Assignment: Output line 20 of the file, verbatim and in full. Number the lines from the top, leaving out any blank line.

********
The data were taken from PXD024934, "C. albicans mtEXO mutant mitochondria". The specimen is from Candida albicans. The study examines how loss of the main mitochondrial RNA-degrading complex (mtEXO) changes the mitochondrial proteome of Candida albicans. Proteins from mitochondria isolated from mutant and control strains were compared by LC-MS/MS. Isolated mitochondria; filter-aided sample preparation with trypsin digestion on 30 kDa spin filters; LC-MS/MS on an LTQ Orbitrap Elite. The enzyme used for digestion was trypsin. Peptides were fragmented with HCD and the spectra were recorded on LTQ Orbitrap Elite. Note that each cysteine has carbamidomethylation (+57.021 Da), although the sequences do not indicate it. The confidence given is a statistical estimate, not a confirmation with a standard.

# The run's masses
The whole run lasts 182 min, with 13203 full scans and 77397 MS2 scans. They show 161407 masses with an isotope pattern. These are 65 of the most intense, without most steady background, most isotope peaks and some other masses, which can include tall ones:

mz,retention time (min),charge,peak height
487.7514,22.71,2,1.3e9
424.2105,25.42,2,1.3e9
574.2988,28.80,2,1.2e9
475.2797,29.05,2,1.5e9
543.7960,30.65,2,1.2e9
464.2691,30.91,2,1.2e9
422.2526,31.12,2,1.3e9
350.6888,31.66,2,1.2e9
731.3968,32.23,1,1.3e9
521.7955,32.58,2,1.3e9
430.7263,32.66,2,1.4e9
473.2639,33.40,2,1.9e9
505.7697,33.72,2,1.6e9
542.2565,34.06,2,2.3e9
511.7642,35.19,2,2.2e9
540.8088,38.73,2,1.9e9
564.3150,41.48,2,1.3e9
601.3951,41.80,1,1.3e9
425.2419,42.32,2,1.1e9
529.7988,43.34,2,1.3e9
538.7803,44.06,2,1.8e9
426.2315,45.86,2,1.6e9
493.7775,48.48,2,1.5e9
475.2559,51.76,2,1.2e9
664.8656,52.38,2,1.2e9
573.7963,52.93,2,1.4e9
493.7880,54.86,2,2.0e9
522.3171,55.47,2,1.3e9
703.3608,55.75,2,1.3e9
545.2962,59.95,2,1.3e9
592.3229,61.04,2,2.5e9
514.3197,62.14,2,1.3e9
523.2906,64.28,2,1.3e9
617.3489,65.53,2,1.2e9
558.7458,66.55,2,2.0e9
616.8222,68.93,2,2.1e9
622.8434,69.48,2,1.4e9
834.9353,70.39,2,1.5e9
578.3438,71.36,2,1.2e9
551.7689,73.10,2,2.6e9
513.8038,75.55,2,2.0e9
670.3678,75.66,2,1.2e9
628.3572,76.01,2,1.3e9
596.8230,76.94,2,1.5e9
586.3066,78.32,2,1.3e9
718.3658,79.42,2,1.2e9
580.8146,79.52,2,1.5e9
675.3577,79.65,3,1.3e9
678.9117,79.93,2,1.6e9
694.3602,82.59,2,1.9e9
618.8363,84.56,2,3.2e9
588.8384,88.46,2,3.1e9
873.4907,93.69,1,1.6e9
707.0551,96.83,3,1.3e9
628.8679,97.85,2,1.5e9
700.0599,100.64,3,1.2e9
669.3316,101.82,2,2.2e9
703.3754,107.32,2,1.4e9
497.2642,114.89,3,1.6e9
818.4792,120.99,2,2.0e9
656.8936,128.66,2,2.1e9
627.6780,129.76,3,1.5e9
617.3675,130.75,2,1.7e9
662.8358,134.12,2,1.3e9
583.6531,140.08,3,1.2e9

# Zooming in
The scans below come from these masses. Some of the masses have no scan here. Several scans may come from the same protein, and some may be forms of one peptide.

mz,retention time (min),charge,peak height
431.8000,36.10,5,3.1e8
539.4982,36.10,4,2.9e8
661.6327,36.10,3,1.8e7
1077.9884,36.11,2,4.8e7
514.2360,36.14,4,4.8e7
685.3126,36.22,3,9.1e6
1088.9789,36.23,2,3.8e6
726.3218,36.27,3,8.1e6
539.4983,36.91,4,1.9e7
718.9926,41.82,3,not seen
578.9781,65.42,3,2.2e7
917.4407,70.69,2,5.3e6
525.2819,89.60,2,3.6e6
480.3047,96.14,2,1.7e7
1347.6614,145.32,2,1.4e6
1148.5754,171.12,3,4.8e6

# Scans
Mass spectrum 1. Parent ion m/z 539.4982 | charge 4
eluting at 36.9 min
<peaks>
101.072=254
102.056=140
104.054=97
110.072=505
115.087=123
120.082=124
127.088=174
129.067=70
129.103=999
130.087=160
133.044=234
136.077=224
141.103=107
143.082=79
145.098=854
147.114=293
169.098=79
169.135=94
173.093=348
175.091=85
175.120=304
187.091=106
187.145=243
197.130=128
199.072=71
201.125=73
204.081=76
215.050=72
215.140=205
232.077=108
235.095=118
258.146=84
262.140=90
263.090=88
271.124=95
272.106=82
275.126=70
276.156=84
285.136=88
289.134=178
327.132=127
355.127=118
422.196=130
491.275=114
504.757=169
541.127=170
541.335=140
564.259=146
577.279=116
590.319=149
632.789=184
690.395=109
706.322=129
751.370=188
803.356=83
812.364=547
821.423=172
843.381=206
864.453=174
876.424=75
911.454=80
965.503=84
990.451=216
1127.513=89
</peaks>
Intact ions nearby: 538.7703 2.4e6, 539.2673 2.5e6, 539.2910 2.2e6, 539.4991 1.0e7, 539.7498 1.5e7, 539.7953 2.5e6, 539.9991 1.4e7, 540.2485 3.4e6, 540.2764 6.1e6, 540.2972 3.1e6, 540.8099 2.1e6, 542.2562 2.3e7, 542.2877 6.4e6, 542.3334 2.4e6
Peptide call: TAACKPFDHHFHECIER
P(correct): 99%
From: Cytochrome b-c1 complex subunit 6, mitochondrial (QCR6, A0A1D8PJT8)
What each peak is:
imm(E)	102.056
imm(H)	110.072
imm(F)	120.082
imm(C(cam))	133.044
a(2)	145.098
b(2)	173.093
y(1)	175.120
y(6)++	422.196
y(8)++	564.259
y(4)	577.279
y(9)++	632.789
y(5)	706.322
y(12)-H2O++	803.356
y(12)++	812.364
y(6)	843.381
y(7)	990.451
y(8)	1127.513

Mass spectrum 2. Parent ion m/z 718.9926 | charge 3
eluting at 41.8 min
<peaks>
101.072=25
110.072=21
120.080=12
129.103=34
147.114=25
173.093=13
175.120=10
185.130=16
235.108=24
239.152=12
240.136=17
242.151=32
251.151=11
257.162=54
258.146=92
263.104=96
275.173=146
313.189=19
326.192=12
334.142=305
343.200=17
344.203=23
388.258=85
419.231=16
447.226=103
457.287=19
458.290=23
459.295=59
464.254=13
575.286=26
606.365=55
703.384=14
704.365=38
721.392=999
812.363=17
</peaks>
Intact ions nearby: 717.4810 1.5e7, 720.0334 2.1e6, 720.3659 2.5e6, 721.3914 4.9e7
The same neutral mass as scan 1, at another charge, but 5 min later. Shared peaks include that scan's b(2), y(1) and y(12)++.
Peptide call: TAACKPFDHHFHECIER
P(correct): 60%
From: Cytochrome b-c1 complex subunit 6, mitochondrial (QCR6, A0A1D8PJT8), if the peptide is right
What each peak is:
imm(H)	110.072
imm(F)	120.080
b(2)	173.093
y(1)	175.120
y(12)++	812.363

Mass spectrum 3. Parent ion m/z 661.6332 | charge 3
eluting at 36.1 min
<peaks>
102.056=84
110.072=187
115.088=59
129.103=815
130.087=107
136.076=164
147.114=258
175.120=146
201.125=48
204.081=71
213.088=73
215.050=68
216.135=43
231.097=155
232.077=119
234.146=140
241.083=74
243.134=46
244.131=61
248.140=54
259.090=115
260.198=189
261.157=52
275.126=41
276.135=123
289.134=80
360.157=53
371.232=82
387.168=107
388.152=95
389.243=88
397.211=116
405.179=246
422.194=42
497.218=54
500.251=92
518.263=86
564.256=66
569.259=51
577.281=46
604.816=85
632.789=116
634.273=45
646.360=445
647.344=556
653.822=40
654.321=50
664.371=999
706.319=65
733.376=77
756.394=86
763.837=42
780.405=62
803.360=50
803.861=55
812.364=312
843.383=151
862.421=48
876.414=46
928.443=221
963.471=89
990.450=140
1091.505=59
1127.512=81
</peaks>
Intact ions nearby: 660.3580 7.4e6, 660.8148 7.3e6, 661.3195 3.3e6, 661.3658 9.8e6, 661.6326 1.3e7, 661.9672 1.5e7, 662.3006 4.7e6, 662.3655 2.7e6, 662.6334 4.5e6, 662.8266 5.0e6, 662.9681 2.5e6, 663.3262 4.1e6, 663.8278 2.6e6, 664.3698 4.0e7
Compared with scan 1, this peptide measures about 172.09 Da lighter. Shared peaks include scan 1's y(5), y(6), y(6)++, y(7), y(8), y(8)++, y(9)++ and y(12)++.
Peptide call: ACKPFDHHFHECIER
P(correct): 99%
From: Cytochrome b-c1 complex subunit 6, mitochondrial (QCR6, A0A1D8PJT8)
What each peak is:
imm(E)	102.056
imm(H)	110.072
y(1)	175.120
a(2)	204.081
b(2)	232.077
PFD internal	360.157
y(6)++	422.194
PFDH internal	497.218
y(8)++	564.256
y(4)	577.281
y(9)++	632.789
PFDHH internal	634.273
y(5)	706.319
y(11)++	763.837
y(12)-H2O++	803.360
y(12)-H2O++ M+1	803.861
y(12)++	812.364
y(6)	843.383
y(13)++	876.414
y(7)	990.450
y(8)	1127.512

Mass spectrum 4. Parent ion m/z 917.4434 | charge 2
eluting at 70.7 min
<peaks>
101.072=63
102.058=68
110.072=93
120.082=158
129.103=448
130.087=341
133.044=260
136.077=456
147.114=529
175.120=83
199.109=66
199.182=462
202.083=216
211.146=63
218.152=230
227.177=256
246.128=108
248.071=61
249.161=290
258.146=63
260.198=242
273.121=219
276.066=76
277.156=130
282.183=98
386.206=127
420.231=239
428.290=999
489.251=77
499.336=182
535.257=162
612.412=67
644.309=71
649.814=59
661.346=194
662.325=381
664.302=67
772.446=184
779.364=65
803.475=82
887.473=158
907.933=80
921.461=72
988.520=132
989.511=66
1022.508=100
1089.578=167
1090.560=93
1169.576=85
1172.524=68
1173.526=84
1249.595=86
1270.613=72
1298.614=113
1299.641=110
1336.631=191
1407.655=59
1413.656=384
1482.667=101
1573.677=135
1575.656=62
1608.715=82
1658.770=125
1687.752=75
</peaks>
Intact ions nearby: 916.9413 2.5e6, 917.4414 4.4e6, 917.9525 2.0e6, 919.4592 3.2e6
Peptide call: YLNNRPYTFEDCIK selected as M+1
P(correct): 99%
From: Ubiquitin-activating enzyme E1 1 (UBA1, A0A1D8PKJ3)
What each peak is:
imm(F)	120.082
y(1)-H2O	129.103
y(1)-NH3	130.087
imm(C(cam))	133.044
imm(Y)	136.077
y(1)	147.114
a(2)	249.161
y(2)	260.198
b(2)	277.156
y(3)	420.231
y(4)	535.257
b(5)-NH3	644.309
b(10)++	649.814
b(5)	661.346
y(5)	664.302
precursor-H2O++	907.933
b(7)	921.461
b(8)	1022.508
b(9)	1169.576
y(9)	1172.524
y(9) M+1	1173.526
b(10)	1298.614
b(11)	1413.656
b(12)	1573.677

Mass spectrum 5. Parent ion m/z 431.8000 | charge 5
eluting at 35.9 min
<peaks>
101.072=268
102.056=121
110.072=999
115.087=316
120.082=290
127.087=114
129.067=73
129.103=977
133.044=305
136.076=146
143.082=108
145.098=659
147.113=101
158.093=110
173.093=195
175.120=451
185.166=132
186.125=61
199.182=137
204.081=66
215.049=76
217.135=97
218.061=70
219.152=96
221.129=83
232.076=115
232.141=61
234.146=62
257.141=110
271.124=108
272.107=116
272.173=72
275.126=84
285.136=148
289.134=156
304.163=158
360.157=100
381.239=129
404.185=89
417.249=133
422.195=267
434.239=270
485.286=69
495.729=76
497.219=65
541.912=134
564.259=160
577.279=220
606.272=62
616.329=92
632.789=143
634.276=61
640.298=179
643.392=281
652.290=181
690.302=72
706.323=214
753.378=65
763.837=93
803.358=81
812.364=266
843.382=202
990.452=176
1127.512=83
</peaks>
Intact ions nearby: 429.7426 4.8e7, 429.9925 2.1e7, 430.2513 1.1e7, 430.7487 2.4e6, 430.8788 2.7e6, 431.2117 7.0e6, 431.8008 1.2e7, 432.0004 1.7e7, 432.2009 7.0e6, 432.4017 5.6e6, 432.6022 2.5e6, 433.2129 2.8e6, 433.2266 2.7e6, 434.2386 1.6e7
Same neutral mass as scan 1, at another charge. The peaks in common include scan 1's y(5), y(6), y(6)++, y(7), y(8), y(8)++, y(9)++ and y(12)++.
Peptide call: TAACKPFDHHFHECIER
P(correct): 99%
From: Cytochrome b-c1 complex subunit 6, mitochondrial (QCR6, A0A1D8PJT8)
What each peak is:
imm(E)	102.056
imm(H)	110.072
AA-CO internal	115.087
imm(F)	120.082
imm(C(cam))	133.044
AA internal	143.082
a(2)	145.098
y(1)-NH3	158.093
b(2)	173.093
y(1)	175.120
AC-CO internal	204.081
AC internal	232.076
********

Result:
540.8088,38.73,2,1.9e9